A recent trip to Boston delighted me with the discovery of Lionette’s, a tiny underground market in the South End, replete with produce, meats, cheeses, and all things locally produced (including a killer pulled pork, sold in bulk).
Taza Chocolate caught my eye, primarily as I’d never heard of it before. And I’m always on the lookout for new theobroma. Well, it turns out this stone ground chocolate is not only darkly delicious with a slight graininess you might expect from a stone ground product, but it’s a new company based on Boston.
Note the engaging and clever way they include the batch number! It makes me want to collect them all. One might think that around $6 it’s expensive. But square for square that comes to $.30/each. And as an artisan produced product with materials sourced directly from the producers, hey, it’s worth every cent.
I was slightly disappointed, discovery-wise, to find out they already have nationwide distribution. Or buy online. I have yet to see them in any stores I might expect in the San Francisco area. I predict a presence at Bi-rite is imminent.
[Fast Forward to April 2008, 7 months later: The times have changed! I’m now with Foodzie and for months, Taza has had a store on Foodzie. I never dreamed when I first spotted their chocolates on the shelves of Lionette’s that I would have the pleasure of being affiliated with this great company. 🙂 ]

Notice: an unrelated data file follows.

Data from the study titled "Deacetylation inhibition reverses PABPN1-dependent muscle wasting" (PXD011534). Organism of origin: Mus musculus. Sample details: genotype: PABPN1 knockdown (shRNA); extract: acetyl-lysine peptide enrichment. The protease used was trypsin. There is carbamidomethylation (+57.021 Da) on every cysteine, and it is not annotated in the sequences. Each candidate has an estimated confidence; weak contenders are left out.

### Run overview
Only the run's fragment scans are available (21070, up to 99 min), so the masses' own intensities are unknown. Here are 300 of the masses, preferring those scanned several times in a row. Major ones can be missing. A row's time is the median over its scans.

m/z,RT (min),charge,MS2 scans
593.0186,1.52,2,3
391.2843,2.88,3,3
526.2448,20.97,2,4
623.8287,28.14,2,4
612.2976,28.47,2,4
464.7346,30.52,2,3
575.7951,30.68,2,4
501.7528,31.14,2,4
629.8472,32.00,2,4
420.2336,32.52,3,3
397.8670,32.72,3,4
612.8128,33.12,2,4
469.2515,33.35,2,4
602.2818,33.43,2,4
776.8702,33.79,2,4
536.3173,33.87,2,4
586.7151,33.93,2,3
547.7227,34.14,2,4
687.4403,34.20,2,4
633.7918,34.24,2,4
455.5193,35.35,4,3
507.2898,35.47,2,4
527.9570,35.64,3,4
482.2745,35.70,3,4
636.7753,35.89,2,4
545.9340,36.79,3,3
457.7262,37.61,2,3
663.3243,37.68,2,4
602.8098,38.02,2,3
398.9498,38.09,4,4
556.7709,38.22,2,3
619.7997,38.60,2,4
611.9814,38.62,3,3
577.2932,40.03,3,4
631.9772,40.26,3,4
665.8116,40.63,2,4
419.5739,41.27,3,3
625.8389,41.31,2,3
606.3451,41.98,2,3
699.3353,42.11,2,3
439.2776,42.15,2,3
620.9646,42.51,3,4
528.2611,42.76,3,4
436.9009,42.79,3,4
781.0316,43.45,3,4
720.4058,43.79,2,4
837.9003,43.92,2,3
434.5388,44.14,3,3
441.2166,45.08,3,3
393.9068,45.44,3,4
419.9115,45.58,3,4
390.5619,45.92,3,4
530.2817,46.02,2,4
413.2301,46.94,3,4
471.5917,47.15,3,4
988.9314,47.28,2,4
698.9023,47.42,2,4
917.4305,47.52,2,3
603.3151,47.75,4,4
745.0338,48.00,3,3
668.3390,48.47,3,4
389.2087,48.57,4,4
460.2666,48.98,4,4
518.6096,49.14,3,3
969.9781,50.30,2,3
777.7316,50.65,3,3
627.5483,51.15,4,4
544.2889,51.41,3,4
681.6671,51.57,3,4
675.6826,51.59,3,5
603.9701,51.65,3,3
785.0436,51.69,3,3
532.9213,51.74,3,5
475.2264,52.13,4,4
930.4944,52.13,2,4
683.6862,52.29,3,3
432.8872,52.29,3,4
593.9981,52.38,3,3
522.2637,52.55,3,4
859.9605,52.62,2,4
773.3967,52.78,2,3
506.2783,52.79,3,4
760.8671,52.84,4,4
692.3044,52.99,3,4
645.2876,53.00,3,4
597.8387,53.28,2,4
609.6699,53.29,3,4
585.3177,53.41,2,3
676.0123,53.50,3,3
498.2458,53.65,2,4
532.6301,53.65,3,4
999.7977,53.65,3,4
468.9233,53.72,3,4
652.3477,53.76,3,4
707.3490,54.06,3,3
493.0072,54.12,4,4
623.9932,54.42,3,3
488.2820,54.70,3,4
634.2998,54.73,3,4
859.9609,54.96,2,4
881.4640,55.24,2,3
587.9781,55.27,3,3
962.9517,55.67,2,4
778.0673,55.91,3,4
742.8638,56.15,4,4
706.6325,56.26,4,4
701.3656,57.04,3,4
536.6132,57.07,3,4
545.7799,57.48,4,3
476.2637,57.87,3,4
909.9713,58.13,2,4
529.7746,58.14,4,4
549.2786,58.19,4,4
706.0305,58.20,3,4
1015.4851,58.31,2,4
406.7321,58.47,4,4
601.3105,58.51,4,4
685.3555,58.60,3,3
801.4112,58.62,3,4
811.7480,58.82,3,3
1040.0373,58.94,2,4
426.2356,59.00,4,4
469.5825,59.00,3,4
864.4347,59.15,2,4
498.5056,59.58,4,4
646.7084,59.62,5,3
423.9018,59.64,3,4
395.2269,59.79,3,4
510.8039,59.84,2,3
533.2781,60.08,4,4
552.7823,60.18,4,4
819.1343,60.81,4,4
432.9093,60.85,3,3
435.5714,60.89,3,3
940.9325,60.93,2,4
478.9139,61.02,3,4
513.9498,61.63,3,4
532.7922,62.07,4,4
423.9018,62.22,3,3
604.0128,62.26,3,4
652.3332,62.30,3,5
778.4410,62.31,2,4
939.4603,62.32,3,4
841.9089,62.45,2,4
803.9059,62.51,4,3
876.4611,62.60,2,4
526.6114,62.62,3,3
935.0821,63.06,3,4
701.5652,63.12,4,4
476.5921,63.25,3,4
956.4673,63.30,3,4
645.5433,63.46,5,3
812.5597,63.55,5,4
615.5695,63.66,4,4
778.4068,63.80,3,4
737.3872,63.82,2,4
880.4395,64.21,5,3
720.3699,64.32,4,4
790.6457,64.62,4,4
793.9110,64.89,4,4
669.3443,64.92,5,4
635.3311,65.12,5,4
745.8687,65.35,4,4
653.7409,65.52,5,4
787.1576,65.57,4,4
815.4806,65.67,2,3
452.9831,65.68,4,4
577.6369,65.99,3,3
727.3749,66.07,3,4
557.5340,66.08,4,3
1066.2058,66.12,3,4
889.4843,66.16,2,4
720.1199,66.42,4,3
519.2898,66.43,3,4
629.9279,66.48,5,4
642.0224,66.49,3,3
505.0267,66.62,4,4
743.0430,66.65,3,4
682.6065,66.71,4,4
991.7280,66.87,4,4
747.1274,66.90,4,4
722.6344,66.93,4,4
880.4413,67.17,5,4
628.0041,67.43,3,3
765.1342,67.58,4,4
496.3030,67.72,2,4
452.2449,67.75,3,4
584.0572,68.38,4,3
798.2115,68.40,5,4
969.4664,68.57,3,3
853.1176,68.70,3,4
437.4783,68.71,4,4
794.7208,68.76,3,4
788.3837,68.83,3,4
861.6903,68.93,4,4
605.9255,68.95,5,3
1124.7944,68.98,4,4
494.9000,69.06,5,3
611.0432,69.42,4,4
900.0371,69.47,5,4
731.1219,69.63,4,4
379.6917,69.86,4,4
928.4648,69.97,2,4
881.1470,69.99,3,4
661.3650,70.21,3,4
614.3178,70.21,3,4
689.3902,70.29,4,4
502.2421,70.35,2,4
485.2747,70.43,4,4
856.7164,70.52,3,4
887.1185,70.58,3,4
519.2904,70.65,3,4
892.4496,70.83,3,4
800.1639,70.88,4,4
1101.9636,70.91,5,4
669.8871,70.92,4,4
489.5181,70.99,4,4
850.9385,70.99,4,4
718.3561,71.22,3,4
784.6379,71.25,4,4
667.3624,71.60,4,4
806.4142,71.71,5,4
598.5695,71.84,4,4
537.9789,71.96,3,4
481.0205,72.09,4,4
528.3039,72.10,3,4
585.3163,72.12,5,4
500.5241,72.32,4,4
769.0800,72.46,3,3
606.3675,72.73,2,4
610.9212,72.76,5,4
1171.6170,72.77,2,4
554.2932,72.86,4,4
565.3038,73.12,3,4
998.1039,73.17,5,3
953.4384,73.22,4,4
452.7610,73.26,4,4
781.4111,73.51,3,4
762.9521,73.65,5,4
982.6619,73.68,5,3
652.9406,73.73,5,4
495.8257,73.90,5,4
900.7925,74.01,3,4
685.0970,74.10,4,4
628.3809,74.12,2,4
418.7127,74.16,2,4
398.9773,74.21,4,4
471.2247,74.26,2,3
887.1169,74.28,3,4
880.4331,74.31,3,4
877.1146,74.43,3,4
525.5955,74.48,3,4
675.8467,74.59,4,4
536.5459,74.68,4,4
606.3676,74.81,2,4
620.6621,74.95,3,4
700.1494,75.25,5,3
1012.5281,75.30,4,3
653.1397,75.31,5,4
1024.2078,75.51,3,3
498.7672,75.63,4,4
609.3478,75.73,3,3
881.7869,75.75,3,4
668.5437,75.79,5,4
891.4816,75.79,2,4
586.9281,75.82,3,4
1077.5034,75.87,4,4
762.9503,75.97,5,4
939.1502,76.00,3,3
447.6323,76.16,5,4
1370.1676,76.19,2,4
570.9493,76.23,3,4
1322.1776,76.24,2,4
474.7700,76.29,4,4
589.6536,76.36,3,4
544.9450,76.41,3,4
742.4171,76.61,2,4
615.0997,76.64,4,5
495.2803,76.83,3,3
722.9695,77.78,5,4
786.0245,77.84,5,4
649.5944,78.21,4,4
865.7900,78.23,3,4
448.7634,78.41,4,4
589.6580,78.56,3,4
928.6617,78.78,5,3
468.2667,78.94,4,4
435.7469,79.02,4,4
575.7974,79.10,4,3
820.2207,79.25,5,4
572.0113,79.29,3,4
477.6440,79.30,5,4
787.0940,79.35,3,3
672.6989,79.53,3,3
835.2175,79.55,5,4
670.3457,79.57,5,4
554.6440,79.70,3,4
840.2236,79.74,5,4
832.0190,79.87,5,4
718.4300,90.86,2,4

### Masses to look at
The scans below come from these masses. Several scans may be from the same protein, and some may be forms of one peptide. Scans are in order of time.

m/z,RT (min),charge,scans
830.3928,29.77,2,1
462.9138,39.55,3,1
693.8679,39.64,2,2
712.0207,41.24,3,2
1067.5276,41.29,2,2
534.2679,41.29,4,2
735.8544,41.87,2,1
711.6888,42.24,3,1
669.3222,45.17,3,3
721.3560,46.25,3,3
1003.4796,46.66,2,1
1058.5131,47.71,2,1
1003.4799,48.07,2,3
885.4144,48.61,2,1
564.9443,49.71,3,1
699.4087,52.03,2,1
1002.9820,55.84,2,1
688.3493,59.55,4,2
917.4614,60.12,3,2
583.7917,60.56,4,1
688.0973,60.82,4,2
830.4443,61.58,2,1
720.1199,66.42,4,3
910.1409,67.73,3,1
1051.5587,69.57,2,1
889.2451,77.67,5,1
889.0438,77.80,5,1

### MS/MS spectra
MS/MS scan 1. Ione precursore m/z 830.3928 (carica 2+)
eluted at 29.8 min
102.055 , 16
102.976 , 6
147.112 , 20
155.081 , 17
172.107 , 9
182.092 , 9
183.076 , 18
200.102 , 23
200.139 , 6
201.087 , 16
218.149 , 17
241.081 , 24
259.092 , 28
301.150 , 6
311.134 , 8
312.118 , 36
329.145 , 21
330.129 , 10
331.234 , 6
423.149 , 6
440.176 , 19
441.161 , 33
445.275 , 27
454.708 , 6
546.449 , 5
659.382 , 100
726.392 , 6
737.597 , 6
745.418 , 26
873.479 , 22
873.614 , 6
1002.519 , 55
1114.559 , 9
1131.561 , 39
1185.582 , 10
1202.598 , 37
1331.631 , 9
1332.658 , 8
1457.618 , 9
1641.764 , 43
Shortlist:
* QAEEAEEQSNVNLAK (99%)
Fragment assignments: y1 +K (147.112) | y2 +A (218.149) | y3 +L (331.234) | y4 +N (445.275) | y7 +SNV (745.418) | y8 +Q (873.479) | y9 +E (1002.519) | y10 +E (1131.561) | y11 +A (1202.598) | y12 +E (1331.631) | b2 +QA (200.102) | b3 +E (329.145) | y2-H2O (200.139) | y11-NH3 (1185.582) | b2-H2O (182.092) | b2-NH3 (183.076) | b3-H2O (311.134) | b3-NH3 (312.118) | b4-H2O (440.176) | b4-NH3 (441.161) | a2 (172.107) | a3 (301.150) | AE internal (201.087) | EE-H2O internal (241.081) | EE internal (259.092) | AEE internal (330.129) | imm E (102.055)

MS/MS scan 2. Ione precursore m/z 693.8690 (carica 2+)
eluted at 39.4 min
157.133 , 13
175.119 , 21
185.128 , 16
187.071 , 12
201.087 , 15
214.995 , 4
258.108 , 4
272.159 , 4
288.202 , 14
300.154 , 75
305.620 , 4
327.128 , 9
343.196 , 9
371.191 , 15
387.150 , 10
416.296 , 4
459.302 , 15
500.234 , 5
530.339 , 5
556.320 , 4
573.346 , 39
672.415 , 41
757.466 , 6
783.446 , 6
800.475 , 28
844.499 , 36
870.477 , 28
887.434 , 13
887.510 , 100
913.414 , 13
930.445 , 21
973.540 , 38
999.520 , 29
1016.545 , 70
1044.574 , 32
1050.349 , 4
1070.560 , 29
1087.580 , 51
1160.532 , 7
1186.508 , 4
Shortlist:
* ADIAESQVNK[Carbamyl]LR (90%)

Here you’re treated to a shot of my 80% cacao Taza bar before I demolished it, atop an airplane seat. I have no boundaries.
Post-Slow Food Nation update
It was delightful meeting Alex Whitmore, one of Taza’s founders, at Slow Food Nation in San Francisco. Unfortunately our fun interview got cut by the Camera Gods, so here you can see 1/2 a sentence.
He had Batch 160 on hand… exciting that it was a mere 3 batches beyond the one I’d had.
I believe he said there are about 1600 bars in a batch, although you’ll need to confirm that one yourself…a good reason to visit Taza or read their story.
What he told me was: While working on ZipCar he was very much into chocolate. When he went to Oaxaca and saw stone ground process, the spark to form a chocolate company was ignited.
A piece of the Cinnamon Chocolate Mexicano with “roasted cocoa beans, cane sugar, and cinnamon stick” tasted exactly as such and would surely make a great cup of thick hot cocoa.